Gold prices dropped slightly on Friday after surpassing the $1,450/ounce level for the first time since May 2013. The minor price drop was caused by the renewed tensions in Iran and the U.S. Federal Reserve’s dovish signals on interest rate reduction.
Spot price was down by 0.5% to $1,439.41 per ounce, while gold futures rose by 1% to $1,440.50 an ounce. The yellow metal is likely to post a second consecutively weekly gain. Spot prices reached a six-year high of $1,452.60 per ounce in the early trading session.
In a recent statement, Federal Reserve Bank of New York President John Williams called on the government to address the issues of lower inflation, interest rates, and potential economic disaster. The statement sent the dollar down close to its lowest valuation in two weeks. It also fueled expectations for a possible 50 basis point interest rate cut by the Federal Reserve.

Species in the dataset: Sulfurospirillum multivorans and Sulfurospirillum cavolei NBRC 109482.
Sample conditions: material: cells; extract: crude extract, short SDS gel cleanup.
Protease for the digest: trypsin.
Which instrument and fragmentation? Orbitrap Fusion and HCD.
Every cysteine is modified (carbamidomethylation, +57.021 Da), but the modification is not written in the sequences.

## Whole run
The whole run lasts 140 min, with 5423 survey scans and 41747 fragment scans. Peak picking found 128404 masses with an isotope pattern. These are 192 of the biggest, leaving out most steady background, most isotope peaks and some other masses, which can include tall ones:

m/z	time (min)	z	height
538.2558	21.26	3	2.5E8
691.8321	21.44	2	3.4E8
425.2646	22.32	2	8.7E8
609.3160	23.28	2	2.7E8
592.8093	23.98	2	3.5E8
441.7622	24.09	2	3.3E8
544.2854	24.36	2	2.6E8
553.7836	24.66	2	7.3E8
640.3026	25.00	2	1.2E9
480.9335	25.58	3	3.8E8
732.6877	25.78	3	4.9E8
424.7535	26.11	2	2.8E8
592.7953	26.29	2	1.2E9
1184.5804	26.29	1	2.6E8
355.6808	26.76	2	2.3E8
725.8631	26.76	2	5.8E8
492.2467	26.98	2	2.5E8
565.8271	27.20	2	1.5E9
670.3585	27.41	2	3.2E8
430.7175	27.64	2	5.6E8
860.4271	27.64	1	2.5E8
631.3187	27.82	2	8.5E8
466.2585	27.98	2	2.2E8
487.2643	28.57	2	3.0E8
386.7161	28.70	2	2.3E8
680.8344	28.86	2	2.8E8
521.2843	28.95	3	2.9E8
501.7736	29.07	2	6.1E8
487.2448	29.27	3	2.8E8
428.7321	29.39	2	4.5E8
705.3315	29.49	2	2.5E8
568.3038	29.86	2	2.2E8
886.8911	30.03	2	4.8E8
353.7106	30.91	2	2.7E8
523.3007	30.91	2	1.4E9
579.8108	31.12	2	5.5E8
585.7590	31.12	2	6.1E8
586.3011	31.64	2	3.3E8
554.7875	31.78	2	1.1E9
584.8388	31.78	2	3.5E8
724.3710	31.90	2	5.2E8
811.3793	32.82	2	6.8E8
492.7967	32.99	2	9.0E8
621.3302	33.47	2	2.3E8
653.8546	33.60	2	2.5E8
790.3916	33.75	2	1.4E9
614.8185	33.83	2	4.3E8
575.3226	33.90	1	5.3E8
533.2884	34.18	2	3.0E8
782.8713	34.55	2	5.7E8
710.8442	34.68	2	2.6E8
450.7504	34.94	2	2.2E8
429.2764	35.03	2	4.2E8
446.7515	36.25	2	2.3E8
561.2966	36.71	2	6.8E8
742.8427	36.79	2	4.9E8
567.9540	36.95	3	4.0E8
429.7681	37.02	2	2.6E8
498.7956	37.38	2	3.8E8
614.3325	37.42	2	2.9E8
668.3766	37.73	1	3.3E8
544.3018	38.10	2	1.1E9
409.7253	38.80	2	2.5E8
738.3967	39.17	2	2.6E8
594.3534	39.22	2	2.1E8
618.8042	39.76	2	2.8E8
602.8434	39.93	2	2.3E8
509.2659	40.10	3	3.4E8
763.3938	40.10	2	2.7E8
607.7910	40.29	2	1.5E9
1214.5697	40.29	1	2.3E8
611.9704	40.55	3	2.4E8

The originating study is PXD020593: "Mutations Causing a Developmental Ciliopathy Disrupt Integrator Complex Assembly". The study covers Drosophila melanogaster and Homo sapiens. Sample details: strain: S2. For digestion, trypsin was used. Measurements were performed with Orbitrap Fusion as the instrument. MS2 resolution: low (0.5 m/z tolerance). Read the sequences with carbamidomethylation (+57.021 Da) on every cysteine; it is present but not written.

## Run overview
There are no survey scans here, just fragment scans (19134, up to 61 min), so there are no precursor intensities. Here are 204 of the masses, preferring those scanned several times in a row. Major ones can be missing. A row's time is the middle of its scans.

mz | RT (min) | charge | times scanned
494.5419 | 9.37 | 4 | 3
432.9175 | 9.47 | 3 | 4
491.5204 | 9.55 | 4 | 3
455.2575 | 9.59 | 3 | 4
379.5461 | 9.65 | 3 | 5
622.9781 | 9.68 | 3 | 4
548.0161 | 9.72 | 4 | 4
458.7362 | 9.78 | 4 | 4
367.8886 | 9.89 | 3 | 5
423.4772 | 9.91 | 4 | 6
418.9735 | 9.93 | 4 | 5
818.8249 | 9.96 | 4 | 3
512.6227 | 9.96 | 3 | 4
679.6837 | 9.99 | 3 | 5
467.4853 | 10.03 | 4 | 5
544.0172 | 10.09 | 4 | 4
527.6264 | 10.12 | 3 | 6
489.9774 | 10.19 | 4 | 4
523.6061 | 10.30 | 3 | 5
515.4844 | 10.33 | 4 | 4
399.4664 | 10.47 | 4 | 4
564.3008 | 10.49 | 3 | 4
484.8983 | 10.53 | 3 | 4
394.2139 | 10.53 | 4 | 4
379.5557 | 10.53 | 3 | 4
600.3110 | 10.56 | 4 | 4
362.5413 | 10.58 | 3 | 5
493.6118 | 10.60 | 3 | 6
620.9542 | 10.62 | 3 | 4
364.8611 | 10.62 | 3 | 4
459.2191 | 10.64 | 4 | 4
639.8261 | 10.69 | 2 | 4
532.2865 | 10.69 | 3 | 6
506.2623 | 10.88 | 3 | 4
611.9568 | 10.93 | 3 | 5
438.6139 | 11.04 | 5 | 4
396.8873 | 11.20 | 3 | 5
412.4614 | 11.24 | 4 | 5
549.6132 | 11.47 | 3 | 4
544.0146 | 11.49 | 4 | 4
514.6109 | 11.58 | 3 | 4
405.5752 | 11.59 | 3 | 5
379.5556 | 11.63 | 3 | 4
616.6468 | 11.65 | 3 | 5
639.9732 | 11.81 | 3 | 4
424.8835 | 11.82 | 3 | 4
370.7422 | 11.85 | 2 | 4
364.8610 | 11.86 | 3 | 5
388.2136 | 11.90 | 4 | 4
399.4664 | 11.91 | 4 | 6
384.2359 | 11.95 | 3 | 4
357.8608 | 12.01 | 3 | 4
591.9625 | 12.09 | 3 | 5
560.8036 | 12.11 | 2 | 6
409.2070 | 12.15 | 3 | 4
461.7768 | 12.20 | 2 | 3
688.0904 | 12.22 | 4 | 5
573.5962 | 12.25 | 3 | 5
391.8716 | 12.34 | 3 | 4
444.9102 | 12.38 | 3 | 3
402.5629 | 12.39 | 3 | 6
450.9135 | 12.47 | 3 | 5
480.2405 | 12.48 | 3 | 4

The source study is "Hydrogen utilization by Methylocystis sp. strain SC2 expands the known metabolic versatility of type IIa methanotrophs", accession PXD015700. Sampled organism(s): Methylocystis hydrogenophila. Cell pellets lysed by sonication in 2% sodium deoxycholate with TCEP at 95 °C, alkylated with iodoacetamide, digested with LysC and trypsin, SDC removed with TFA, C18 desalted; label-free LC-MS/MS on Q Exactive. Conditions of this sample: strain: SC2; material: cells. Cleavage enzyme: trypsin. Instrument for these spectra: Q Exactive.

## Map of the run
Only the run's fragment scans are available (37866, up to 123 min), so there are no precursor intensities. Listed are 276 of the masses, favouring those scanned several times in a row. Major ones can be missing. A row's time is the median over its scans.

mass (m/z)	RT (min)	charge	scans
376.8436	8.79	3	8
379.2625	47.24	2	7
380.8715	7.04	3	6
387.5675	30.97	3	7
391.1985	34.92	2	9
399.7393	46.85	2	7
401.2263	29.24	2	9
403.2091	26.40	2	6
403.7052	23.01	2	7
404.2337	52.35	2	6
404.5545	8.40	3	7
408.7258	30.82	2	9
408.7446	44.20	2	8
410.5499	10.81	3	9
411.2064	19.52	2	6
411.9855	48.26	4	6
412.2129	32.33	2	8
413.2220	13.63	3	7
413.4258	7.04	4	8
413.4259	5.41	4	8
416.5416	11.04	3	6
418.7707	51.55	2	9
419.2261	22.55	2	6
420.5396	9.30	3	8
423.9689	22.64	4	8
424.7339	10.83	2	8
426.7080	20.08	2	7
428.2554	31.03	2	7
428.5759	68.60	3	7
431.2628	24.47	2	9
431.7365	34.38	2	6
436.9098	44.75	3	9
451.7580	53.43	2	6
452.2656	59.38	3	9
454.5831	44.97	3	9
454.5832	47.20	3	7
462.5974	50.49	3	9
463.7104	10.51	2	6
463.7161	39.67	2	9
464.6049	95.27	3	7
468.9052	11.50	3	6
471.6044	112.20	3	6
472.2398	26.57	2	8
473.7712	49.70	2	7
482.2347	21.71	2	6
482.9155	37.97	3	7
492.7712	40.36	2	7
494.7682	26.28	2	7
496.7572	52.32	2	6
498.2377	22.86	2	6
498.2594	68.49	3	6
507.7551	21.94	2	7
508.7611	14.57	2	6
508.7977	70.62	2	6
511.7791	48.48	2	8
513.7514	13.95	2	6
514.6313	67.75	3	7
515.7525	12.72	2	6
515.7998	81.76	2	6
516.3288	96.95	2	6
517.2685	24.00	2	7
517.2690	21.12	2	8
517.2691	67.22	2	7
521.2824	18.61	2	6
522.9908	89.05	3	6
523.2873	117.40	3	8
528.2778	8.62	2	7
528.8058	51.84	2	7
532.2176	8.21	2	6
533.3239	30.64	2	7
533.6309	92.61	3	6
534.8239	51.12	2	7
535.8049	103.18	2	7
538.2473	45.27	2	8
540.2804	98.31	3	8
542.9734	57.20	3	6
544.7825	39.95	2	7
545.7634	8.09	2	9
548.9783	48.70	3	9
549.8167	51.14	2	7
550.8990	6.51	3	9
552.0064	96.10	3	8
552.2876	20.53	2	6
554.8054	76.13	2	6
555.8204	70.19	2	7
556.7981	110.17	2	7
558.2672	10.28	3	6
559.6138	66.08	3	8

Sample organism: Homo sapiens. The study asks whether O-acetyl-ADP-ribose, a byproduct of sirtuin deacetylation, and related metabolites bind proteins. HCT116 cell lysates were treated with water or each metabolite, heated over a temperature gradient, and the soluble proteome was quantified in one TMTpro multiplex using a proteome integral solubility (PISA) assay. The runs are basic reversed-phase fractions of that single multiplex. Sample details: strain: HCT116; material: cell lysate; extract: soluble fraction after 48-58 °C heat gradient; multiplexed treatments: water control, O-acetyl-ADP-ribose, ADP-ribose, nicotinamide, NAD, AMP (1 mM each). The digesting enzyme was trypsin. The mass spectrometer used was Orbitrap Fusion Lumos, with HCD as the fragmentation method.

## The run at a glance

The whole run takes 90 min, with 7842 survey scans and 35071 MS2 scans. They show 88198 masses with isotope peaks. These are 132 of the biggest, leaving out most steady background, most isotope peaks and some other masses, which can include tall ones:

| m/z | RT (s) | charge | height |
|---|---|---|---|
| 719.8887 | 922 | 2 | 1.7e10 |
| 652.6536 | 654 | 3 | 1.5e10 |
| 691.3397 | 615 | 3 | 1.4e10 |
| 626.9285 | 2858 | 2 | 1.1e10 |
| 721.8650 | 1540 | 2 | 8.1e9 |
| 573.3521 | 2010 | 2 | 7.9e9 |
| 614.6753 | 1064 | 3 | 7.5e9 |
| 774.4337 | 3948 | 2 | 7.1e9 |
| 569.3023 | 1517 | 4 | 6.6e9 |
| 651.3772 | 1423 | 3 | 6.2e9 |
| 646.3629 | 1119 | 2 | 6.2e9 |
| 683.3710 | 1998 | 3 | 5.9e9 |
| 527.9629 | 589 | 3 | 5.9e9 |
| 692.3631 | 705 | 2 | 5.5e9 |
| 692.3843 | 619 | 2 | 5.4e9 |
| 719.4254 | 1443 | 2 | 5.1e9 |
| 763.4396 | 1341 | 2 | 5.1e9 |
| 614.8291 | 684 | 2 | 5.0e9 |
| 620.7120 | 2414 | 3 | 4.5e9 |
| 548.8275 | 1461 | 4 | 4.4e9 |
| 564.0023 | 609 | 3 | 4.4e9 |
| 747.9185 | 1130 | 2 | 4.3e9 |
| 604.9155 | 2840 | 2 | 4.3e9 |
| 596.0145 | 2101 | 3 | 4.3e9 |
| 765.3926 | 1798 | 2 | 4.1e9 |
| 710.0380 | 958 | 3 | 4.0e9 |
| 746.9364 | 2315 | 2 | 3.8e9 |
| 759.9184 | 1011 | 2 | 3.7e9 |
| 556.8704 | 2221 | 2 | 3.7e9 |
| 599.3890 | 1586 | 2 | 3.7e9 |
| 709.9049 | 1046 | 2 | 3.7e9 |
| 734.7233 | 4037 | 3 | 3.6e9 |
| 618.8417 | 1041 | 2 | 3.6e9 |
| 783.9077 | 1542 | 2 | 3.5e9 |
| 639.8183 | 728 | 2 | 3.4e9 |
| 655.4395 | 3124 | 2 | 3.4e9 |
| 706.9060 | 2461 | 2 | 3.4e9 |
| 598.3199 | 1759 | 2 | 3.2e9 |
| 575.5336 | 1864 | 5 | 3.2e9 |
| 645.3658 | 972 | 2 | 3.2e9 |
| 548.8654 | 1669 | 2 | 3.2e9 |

Vanguard Markets managing partner Stephen Innes considers Williams’ statement as dovish. But he expects gold to continue to go higher than its current trading price above $1,400.
ABC Bullion global general manager Nicholas Frappell thinks the statement is implying an aggressive interest rate reduction, which helped push gold prices up. The price of the yellow metal was further boosted by the report about a U.S. Navy ship destroying an Iranian drone and about the Iranians’ seizure of a tanker in the Straits of Hormuz.
In a related development, the holdings of the world’s largest gold-backed exchange-traded fund SPDR Gold Trust increased by 1.42% to 814.62 tons.
Reuters technical analyst Wang Tao believes that the spot prices of gold may hit $1,461 an ounce since it has already passed the resistance level at $1,439.
For the price movement of other precious metals, palladium dropped by 0.3% to $1,520.97 per ounce while platinum rose by 0.8% to $855.35 an ounce. Silver gained 0.5% to $16.42 an ounce and is on track to hit its best week since July 2016.
Fed member Williams full speech can be found on the Federal Reserve Bank of New York’s website and is titled – Living Life Near the ZLB.